Someone Else’s Miracle

Someone shared this story on my local mums WhatsApp group yesterday. 

I had heard a similar story before. Someone who had a baby that was stillborn and they held their baby close and miraculously it started to breathe.  I remember being in labour, having been told that Lentil had died, not willing to believe it. Sure that it would be OK once our baby was born, sure that they were all wrong. I held him so tightly when he finally arrived. I rubbed his back. I tried. I really did. But there was no miracle for us. No tiny movement. No whisper of a breath. Just my beautiful boy, getting colder and bluer despite my best efforts to keep him warm.

As I clicked on this video I knew I shouldn’t watch it. I was pretty sure about what was going to happen but watch it I did. I found myself internally screaming ‘I tried!’.  I almost felt like it was telling me I didn’t try hard enough. If I’d made him feel warmer, cosier, more loved, maybe he would have lived.

I’m a teacher and science is my specialism. I know that these thoughts have no basis in reality. Lentil died hours before he was born. There was nothing anyone could do. Yet something like that video, something that’s supposed to be so full of joy, really knocked me for six. 

I squeezed J tighter, I shared my thoughts with Paul. I cried while J watched the Mr Men to distract her from my minor meltdown.  

I am so happy with my life. I absolutely adore my little family but I will always miss my boy and I’m sure there will always be occasional meltdowns.  A teacher of mine once gave me a keyring like this.


 She said it was like me. Tough on the outside but soft on the inside. Recently I feel more like my jacket is made of glass but I’m sure that with time it’s gradually getting tougher.  

5 thoughts on “Someone Else’s Miracle

  1. Oh Becca, I’m so sorry you had to watch this. Whilst it’s amazing for this family, it’s one, very personal, very unusual situation, and for Johnsons to use it for marketing purposes is extremely insensitive to mums and dads who weren’t so lucky and who’s babies tragically didn’t move when they were born. It made me cry to watch it, so I can’t imagine how devastating it was for you. You know there was nothing at all you could do, but the cuddles you gave Lentil were still just as important and still just as filled with love. Take care m’dear x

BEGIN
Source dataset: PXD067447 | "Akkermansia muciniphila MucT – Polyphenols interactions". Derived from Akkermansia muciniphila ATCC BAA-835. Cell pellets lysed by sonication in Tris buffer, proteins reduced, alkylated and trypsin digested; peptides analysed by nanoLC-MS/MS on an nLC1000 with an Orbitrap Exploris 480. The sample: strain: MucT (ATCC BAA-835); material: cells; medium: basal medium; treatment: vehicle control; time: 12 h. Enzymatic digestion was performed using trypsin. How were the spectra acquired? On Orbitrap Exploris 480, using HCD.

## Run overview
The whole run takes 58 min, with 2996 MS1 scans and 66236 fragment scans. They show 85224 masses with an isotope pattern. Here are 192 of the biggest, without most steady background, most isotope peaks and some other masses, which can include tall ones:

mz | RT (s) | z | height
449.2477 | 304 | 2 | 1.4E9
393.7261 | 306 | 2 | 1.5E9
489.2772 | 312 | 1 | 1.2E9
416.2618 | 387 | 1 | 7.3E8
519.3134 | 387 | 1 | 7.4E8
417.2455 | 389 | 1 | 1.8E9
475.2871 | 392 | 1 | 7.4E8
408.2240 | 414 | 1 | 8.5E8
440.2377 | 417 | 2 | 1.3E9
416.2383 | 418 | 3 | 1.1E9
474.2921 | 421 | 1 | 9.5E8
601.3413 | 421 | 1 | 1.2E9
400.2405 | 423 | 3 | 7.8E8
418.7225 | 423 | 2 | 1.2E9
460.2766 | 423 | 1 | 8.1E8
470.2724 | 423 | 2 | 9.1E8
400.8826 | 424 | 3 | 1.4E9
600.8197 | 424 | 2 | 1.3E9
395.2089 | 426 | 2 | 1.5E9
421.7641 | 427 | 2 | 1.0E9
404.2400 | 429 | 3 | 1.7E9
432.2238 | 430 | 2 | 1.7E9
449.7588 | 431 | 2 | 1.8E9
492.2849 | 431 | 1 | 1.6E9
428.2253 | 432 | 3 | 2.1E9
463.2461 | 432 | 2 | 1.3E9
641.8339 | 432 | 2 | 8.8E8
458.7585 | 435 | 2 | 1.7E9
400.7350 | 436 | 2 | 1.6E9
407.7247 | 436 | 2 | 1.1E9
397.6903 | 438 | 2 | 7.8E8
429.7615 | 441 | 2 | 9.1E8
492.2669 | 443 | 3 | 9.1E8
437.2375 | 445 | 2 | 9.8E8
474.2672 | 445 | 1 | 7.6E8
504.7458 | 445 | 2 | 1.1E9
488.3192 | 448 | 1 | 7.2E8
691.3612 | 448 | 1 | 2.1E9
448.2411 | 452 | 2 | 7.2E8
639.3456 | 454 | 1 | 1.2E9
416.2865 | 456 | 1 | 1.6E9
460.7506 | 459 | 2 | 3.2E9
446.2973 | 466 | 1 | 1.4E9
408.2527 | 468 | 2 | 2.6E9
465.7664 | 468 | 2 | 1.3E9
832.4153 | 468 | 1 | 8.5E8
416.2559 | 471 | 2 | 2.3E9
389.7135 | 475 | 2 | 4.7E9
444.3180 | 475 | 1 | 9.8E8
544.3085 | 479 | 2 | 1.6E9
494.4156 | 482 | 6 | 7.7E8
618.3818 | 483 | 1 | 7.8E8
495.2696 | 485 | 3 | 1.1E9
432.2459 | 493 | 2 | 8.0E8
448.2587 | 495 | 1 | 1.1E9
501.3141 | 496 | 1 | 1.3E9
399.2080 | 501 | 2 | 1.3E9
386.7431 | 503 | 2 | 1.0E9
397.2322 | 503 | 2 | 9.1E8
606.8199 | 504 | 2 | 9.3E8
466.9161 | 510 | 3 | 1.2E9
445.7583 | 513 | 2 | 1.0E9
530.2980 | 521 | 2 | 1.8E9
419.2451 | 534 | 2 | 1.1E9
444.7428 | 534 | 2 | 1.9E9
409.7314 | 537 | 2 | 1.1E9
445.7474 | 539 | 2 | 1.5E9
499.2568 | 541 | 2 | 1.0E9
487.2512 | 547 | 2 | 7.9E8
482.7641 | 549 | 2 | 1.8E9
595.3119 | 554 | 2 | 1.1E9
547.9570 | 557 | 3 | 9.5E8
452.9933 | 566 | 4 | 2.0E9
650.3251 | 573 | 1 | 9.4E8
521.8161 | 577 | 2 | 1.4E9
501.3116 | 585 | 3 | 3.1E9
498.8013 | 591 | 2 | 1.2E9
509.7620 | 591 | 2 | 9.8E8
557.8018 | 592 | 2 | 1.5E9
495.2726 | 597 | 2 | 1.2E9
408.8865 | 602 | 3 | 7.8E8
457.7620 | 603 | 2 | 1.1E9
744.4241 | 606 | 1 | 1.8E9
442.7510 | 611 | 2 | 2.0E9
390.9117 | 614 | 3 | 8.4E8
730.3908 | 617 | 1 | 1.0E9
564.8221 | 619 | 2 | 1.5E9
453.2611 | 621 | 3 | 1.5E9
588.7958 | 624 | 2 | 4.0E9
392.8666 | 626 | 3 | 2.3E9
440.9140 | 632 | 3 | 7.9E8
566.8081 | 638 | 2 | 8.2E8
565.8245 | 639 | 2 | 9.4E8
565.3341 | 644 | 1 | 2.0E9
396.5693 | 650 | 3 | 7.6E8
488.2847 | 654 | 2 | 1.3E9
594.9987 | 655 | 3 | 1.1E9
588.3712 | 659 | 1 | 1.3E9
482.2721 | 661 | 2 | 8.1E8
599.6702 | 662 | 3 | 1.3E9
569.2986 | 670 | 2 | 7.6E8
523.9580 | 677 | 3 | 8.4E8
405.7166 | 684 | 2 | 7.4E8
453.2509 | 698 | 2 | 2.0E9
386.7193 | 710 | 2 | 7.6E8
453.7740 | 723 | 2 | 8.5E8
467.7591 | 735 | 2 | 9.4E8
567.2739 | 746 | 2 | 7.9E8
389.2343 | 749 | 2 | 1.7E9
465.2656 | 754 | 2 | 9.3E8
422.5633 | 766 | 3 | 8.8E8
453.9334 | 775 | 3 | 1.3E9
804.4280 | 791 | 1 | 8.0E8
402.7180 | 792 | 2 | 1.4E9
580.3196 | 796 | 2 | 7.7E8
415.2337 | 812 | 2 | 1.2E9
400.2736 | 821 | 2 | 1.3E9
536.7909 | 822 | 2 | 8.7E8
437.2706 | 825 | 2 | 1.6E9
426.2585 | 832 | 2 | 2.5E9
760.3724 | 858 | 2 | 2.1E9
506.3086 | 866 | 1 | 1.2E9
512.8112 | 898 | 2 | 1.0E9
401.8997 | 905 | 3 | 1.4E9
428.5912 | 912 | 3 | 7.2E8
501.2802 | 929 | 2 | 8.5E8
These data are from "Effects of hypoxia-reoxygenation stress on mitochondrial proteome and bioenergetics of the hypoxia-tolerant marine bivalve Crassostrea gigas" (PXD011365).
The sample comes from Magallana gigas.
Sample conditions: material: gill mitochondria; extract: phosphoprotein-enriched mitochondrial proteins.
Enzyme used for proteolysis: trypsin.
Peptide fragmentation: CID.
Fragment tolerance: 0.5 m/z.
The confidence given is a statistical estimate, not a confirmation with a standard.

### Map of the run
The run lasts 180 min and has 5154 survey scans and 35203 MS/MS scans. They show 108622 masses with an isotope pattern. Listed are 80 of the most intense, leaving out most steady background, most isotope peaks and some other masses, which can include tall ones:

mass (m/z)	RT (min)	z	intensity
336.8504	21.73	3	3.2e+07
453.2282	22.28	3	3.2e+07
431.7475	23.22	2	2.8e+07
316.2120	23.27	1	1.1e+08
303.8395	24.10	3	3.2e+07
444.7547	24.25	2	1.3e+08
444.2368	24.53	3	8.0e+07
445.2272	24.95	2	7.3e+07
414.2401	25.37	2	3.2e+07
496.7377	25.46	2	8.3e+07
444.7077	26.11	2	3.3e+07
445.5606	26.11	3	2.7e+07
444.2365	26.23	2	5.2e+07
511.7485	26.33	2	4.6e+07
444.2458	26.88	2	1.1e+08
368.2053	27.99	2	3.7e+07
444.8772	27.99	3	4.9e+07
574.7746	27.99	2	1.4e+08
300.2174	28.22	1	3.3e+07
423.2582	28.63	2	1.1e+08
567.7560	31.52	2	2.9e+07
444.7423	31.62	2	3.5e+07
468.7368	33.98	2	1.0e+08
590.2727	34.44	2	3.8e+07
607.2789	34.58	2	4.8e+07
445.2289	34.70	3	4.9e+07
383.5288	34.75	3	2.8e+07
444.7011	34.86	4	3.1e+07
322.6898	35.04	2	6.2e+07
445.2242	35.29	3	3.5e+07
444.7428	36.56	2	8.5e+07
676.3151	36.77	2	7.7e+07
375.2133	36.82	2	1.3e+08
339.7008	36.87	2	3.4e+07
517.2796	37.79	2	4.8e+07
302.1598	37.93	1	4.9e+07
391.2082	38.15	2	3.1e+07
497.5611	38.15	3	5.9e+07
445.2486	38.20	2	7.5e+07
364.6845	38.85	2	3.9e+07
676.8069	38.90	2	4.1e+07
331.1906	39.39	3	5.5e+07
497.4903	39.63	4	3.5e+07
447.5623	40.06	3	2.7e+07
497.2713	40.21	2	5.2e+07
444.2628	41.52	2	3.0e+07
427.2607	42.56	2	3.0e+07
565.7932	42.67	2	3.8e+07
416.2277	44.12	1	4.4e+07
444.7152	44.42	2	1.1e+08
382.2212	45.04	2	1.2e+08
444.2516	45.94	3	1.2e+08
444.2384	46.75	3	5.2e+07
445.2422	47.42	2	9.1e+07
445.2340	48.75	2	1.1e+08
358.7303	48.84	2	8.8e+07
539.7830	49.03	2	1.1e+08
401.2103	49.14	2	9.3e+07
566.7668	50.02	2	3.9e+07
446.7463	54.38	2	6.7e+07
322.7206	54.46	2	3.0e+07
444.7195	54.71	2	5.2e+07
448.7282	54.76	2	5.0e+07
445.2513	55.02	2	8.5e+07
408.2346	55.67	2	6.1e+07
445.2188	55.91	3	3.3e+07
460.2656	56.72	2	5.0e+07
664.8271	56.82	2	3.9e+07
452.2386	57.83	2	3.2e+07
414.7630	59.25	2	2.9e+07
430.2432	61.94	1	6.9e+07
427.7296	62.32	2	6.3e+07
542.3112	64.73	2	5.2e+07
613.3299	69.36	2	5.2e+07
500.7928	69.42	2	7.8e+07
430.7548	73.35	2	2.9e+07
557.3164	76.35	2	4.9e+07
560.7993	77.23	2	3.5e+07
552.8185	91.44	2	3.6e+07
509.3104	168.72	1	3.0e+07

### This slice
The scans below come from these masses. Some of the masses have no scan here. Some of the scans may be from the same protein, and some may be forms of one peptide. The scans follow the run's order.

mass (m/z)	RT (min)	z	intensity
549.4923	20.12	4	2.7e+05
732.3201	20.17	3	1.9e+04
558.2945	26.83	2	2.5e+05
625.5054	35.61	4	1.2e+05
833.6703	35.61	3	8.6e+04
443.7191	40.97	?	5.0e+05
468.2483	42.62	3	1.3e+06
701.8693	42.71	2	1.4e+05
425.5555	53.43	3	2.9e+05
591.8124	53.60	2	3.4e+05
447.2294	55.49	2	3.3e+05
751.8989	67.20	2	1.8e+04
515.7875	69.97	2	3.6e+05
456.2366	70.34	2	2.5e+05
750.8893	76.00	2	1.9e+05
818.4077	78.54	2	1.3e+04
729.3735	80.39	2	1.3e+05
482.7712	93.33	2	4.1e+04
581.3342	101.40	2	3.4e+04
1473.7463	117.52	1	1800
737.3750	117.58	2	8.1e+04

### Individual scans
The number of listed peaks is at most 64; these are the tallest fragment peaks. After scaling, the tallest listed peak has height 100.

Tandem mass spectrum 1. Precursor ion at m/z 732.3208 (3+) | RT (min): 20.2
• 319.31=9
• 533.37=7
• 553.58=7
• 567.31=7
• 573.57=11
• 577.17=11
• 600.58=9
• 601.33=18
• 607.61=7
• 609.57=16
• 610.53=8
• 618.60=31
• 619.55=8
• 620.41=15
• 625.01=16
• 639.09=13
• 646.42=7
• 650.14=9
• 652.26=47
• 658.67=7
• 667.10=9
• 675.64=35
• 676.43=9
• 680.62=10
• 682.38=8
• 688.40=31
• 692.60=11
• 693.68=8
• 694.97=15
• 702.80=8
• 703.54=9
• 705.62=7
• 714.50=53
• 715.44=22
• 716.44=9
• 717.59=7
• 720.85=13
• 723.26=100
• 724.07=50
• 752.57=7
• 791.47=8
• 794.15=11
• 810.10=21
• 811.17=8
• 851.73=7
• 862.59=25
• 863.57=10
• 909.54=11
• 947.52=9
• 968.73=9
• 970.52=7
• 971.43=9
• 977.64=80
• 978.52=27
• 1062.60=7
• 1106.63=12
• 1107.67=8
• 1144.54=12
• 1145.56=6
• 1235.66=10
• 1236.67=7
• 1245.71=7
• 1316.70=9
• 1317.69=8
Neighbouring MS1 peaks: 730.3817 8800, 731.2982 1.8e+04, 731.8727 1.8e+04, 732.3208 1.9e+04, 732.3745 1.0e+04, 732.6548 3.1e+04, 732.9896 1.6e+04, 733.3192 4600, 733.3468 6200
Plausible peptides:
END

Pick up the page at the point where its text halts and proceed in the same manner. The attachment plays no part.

Liked by 1 person

  2. I find all the count the kicks stuff hard too and the people who saved their babies by noticing a change in movements, I will always wonder if I had been more vigilant would something be different.

    Your last comment about being tough made me think, I think I am a bit too tough in some ways and I can be quite mean, It’s hard to know how to be strong but keep the softness. Another post loss thing to wonder about!

    Liked by 1 person

    1. I find that hard too, because I noticed a change in movement but Lentil’s heartbeat was being checked regularly and I was reassured. His heartbeat changed so suddenly, it was just too quick for anyone to do anything. The ambulance came immediately, the hospital were ready for us when we arrived but they just couldn’t get him out quickly enough. Even if you had noticed a change in movement it may not have saved Isobel. Maybe at some point we’ll learn to stop beating ourselves up but I can’t imagine that it will be anytime soon.
      I found it really hard when I was pregnant with J, I was constantly in and out of the hospital during the last week. I hated it when I’d phone in to triage to say I was worried and I was told to have a cold drink, lie on my side, call back in an hour if there was no change. Such ridiculous advice and it was met with a firm ‘no, I’m coming in now’ each time.
      I’m so glad that you are running your retreat and I really hope that there are more in the future and that we’ll make it to one of them. This affects everyone in such different ways. Sometimes I wish it had made me tougher, I imagine it’s easy to put walls up but I think I’ve definitely gone the other way! Xx

      Liked by 1 person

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